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Gold Leaf & Spirit Art

13 Mar

Delita Martin, a printmaker from Texas, inspired me with her rich patterns and deep colored paintings.  Martin uses reference photos from models and creates what she calls “spirit women” that are artistic composites in her work.

In a recent article by Lyric Prince (https://bmoreart.com)  she explains that her figures have identities and attitudes that could be anyone’s. “They are us, they are all of us.”, she states.

Martin’s solo exhibition is at the National Museum of Women in the Arts, “Calling down the Spirits”, located in Washington, D.C.  (https://nmwa.org/)  through April 19, 2020.   To read her artist statement or watch a short video interview, click here: https://vimeo.com or obsidianlit project  Her website: blackboxpressstudio.com

Her techniques were very interesting to me, particularly with how she combined gelatin prints, acrylic, fabric and hand stitching heavyweight papers, layering them upon each other.  The pieces have the feel of a quilt and also of a print at the same time.  The dark blues are present throughout several of her pieces which I like very much, along with circular patterns and stitching that helps unify the pieces.  Her use of gold leaf reminds me a little of Gustav Klimt yet it’s not overwhelming and feels just right.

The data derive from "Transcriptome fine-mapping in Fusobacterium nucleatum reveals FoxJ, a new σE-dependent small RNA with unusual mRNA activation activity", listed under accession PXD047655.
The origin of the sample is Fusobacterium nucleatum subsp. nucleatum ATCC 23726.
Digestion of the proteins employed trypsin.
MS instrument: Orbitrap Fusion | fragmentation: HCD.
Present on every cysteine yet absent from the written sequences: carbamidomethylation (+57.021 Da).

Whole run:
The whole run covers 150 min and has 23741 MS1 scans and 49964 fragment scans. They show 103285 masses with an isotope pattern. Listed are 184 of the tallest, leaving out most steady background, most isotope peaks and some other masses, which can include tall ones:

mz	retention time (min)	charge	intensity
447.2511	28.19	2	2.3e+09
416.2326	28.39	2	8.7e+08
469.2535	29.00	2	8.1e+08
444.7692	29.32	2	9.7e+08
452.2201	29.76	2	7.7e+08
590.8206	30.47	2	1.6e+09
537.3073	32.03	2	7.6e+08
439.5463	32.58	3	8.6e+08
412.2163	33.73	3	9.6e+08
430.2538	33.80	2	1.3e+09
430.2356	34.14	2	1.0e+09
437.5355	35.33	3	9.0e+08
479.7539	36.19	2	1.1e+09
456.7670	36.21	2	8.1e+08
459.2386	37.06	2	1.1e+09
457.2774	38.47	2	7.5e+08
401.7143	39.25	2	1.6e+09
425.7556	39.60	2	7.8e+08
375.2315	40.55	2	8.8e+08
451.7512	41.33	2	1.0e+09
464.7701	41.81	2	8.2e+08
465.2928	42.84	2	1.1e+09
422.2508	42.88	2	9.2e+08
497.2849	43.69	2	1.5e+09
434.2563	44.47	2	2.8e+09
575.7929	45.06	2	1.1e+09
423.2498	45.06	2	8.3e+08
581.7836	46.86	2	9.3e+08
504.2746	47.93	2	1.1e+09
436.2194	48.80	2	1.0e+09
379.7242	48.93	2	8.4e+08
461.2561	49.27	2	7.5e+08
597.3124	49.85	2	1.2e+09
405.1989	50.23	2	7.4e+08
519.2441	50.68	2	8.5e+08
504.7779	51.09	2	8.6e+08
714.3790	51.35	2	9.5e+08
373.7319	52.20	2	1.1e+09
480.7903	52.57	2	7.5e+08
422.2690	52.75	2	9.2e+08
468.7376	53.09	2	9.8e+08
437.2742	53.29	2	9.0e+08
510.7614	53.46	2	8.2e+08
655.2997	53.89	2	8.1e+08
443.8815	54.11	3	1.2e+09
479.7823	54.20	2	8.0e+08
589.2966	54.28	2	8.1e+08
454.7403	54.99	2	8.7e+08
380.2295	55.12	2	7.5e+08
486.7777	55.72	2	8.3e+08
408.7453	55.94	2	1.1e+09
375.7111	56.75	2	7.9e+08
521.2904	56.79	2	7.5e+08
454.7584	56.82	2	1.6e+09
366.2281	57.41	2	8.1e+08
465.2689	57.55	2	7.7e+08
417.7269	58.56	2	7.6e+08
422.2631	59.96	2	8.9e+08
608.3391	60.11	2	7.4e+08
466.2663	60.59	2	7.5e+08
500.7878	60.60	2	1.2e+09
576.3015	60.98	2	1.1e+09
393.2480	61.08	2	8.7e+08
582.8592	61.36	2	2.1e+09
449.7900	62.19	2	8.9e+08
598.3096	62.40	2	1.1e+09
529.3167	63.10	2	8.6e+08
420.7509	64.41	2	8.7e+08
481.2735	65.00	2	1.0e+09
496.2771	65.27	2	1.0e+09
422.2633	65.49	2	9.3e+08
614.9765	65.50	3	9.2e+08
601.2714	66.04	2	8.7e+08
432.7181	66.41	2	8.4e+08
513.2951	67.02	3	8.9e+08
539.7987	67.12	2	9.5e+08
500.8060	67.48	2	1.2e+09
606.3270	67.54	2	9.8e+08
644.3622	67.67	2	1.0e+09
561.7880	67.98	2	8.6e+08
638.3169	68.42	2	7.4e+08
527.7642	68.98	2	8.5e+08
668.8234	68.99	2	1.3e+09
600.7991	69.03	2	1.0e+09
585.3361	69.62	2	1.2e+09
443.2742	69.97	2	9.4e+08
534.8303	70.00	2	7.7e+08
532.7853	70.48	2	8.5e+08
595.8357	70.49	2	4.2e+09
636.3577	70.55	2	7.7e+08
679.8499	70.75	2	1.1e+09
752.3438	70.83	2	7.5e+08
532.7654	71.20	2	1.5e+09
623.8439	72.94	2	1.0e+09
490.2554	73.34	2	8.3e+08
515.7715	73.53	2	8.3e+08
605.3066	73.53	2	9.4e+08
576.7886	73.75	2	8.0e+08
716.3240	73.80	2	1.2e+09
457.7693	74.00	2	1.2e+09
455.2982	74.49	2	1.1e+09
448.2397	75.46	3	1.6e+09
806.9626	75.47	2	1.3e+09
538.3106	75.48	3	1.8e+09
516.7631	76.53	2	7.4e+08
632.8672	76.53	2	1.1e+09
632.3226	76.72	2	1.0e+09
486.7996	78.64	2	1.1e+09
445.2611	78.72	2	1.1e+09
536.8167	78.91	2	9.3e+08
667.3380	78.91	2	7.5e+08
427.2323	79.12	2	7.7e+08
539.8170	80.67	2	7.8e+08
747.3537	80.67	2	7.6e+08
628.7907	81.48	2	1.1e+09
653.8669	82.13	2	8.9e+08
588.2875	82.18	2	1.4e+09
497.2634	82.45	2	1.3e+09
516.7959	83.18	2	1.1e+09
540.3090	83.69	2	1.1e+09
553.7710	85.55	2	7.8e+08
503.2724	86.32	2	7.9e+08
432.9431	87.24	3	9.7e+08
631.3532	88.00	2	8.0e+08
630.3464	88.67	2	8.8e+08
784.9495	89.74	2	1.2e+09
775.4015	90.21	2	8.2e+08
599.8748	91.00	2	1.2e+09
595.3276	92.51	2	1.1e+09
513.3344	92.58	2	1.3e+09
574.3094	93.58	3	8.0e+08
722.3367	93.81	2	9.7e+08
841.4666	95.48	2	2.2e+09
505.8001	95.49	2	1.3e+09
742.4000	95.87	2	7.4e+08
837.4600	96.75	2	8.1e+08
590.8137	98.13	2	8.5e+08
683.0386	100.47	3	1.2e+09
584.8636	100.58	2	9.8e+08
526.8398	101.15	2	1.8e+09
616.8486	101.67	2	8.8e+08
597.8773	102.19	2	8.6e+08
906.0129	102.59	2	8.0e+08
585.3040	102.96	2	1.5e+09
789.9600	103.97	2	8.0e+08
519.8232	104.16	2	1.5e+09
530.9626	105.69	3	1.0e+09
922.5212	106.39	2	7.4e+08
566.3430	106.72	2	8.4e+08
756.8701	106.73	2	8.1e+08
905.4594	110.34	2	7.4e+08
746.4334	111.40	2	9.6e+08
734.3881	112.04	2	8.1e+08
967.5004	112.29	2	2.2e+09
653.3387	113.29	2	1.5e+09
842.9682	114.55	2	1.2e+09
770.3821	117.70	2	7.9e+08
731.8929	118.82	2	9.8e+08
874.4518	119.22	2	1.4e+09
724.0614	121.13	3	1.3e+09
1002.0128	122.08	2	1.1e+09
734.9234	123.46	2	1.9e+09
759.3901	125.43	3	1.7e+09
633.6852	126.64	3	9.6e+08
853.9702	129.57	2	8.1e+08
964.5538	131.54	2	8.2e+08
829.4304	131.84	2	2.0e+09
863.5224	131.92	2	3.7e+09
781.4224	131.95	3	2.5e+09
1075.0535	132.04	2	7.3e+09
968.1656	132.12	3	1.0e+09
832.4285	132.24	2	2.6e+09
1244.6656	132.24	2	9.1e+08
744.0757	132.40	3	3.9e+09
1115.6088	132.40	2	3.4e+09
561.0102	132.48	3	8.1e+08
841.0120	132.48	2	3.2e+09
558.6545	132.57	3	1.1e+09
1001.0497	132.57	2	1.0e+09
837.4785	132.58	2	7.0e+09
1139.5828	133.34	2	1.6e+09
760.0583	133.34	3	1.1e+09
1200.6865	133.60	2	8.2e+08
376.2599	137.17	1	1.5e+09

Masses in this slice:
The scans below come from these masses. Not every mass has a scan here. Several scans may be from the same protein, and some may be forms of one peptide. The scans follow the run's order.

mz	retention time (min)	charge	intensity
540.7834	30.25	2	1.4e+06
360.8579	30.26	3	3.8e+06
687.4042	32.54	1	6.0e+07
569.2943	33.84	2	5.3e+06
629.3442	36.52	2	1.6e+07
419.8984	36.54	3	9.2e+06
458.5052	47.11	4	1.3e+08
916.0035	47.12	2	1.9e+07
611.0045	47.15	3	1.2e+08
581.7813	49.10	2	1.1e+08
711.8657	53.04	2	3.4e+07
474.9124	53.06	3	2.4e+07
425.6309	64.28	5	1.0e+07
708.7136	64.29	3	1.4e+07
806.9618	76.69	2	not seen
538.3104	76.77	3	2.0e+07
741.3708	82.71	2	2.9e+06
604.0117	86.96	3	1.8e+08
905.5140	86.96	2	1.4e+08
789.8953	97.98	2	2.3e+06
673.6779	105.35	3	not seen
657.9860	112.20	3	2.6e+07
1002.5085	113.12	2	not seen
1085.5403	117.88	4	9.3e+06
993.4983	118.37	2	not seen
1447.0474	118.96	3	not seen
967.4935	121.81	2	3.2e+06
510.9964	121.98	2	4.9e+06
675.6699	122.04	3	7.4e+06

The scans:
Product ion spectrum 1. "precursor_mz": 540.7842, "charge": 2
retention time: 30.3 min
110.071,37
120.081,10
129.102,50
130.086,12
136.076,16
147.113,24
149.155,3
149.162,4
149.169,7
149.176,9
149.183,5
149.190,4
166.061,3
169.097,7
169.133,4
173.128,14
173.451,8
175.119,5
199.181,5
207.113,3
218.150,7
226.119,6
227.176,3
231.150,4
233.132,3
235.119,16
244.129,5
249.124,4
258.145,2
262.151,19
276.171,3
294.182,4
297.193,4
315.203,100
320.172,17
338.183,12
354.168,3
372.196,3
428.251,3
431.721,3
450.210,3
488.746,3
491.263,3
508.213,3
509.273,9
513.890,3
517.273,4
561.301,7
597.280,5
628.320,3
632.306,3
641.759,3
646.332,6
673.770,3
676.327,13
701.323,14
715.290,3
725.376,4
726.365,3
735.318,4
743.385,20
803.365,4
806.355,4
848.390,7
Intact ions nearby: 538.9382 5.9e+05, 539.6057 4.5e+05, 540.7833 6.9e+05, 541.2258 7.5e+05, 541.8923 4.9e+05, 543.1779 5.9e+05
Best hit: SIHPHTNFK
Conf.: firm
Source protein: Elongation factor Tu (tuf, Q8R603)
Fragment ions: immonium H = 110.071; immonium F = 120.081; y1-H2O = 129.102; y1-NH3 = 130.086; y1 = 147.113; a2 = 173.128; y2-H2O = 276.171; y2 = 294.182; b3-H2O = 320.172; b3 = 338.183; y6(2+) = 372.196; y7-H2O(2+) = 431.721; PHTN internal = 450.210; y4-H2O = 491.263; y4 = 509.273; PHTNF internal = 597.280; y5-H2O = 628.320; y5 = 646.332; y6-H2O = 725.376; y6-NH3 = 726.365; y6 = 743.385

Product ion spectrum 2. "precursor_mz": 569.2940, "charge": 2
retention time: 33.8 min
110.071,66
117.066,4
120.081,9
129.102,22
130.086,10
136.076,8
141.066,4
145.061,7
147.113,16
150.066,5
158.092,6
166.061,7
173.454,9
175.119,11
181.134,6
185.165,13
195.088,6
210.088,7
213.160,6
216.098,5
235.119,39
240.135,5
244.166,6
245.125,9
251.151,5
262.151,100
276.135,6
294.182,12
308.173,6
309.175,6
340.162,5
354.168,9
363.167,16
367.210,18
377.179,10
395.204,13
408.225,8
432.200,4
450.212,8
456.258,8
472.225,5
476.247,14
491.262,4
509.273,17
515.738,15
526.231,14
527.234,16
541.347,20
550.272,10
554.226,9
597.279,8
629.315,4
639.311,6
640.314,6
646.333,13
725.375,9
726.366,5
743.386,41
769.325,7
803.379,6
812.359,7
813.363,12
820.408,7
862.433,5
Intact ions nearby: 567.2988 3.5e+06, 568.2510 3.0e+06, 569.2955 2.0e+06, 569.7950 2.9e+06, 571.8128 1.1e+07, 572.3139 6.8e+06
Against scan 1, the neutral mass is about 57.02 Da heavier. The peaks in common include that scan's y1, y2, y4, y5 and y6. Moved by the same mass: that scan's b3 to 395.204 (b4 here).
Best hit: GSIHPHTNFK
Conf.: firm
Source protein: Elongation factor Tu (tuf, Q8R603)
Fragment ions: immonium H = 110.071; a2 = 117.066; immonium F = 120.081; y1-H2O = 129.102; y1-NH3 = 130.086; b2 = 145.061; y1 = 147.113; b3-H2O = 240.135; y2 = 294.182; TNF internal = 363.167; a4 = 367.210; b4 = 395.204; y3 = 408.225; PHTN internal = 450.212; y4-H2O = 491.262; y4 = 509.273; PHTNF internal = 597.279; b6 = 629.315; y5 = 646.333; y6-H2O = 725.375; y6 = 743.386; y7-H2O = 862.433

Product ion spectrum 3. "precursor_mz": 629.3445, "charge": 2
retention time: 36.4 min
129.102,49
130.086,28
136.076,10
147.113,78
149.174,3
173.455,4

She makes connections of spiritual and social movements from the past and into today’s world with her distinctive art providing a sacred connection.  When I look at the patterns, shapes and figures, I contemplate the influences, attitudes, and thoughts of these people.  I think of the colorful layers to a person’s life, and consider what influences have helped to build the patterns of their life.  Then I ponder what kinds of patterns dominate mine…  Have you thought about patterns in your own life and art?  Please share with me your insight.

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Portraits in Play-Doh

27 Jan

 

Eleanor MacNair is a London Photographer who has developed a unique and interesting style where she shoots photographs rendered in Play-Doh.

MacNair keeps her tools amateur with off-the-shelf Play-Doh, a wine bottle as a rolling pin, water, knife and a few other simple items.  She explains that for a child’s material, Play-Doh is difficult to work with, since it dries, cracks, shows imperfections and she finds she must work quickly.  She also likes that it is possible for anyone to use it and create something similar.